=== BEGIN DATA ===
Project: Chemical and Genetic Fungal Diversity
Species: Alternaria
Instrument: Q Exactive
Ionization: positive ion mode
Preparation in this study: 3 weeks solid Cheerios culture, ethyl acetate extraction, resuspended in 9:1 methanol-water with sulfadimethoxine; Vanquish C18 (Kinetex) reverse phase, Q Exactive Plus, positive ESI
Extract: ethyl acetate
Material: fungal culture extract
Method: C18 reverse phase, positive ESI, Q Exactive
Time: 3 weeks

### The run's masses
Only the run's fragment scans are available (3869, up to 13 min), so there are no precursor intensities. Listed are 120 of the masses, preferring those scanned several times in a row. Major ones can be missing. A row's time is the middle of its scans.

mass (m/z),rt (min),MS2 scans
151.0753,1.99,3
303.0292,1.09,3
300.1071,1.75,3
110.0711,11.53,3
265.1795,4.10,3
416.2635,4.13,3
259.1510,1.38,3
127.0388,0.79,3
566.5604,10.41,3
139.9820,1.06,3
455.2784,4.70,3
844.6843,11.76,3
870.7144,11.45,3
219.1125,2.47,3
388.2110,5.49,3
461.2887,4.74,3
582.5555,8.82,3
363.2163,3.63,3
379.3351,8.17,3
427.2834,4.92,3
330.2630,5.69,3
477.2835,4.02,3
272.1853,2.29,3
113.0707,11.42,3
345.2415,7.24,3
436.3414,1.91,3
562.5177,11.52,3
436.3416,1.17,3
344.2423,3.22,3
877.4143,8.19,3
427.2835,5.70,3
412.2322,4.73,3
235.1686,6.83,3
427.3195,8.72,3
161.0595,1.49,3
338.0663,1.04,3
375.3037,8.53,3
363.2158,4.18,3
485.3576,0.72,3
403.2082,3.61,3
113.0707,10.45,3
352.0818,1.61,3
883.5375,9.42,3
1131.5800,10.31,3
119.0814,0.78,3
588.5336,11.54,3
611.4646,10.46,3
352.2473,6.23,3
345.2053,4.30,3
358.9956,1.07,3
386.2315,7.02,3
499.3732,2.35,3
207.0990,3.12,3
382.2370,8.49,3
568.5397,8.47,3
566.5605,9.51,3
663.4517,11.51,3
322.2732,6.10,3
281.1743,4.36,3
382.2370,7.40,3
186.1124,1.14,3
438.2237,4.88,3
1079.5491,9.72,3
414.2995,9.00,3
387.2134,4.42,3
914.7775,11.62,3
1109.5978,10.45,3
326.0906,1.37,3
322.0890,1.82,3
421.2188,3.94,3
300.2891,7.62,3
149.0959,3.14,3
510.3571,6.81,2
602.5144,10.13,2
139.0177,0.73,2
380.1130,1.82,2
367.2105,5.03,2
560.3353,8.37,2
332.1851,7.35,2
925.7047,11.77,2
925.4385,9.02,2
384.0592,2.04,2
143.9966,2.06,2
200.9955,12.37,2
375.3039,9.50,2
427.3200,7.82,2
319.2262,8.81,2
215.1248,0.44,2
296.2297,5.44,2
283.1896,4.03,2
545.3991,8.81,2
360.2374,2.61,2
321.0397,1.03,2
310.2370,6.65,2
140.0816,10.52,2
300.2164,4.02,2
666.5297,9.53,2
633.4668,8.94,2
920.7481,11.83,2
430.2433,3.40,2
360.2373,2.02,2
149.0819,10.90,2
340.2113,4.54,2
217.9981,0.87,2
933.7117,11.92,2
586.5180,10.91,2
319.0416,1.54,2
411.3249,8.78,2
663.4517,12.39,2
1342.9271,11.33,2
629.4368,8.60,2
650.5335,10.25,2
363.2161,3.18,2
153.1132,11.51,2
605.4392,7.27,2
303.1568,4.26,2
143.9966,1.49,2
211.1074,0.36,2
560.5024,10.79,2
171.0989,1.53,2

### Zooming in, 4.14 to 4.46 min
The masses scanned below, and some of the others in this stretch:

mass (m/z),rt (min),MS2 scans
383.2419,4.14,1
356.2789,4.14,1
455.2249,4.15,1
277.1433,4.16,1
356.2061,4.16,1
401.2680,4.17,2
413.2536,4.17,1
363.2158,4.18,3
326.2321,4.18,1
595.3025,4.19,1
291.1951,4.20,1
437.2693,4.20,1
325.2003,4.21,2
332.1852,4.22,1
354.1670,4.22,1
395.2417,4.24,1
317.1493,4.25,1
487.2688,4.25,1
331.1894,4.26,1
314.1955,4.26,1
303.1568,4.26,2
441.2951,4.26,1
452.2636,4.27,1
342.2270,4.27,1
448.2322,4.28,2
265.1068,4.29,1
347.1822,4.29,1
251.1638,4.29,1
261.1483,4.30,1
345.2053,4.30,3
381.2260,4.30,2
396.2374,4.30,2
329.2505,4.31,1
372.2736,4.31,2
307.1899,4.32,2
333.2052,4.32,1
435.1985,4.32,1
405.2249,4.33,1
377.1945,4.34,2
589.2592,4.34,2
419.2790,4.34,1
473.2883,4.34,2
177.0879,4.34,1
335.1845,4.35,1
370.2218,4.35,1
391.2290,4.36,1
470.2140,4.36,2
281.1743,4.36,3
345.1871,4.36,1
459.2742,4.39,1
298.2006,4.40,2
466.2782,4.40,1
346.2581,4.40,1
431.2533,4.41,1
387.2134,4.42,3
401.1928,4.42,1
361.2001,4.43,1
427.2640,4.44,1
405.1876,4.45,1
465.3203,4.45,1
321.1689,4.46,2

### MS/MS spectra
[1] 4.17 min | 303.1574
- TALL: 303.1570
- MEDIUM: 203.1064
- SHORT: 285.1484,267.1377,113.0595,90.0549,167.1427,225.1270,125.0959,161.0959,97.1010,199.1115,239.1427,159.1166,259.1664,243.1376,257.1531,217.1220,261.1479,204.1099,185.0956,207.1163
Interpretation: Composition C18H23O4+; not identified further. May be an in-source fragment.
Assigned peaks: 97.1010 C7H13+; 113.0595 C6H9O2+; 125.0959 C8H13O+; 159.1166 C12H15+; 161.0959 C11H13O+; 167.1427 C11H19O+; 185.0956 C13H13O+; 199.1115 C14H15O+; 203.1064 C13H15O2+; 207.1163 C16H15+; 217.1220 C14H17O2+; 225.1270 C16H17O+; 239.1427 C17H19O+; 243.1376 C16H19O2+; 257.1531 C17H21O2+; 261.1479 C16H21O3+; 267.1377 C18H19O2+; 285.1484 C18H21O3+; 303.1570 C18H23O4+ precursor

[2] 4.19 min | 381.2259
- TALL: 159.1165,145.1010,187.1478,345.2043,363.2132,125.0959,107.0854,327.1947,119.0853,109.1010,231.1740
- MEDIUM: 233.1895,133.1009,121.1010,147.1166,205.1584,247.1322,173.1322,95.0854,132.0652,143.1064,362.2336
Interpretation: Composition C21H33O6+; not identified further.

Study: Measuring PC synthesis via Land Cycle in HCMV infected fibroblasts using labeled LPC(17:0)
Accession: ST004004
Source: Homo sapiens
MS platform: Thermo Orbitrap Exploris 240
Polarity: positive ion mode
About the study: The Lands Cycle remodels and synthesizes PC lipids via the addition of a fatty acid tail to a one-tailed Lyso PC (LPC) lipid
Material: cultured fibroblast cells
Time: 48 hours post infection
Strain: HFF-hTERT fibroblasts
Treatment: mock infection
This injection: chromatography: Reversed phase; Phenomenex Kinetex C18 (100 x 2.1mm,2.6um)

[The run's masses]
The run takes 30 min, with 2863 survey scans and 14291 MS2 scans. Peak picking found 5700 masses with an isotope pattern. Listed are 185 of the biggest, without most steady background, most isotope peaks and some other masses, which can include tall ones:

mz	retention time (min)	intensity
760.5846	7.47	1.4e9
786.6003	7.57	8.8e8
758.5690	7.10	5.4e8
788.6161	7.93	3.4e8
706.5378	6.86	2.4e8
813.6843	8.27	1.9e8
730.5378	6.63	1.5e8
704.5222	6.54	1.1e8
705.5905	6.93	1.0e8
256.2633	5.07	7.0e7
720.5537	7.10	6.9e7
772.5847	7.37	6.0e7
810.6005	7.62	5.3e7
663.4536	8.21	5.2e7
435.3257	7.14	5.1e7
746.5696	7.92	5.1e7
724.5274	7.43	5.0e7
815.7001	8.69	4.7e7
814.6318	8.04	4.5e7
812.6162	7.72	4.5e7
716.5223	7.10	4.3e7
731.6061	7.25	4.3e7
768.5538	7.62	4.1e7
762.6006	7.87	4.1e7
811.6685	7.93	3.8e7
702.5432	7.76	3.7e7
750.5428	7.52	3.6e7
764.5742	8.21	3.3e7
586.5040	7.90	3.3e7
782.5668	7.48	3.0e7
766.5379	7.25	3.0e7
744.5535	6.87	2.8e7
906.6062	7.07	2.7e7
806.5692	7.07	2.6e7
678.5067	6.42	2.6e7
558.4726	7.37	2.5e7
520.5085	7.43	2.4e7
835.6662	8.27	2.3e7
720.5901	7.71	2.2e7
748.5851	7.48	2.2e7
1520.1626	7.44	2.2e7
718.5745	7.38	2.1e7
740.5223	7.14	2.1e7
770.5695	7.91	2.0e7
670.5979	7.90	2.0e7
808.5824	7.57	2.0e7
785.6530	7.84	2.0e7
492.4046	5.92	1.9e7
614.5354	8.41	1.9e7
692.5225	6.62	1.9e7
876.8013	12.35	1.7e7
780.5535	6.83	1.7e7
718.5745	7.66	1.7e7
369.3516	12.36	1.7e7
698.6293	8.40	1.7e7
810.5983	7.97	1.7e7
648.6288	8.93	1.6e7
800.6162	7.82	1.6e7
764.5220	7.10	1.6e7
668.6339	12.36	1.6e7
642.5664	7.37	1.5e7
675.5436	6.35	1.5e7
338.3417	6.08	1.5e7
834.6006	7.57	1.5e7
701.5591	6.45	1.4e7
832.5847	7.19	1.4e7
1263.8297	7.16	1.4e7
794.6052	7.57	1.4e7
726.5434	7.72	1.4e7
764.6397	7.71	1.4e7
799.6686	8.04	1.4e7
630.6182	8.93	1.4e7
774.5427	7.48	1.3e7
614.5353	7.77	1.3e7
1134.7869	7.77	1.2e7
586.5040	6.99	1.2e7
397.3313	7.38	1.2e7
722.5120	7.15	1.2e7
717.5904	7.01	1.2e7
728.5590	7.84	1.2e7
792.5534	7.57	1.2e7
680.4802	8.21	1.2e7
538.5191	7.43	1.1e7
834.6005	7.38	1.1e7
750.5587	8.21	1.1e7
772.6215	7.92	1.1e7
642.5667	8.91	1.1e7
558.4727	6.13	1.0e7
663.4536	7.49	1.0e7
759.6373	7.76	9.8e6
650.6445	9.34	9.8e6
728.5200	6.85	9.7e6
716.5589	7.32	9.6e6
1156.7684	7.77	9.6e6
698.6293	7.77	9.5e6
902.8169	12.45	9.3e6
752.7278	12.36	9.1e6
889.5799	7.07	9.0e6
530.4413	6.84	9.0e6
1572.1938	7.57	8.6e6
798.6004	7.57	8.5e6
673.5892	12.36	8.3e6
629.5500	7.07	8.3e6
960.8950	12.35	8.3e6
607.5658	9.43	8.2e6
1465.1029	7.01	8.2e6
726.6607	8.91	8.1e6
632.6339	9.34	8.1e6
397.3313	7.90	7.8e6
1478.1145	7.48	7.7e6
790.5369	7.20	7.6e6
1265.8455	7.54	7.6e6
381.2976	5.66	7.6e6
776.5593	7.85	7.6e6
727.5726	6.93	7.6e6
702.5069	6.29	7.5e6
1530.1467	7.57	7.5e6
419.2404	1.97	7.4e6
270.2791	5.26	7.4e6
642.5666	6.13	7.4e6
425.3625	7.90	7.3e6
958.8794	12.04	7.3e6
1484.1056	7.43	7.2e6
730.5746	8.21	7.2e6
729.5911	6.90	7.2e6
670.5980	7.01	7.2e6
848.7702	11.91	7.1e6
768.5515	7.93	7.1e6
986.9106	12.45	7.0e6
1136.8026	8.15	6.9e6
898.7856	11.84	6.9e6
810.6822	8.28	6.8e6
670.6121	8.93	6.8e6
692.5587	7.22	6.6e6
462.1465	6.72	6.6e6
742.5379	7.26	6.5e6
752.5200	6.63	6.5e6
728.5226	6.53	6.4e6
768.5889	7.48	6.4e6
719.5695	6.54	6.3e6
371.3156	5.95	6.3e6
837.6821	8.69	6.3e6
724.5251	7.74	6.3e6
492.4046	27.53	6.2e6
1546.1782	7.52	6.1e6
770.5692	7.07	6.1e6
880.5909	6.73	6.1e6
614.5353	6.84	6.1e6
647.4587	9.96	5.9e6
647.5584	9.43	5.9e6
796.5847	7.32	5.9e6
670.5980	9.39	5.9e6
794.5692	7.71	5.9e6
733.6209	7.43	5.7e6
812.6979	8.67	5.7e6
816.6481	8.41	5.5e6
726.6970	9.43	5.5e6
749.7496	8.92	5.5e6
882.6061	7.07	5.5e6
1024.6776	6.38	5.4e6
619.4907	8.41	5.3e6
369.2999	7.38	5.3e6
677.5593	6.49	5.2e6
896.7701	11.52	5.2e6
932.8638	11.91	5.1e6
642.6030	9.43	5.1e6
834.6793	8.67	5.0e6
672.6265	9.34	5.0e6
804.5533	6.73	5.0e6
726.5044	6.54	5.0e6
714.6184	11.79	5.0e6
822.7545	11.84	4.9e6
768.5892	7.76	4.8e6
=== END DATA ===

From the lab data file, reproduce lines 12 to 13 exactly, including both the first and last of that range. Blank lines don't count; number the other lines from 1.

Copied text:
mass (m/z),rt (min),MS2 scans
151.0753,1.99,3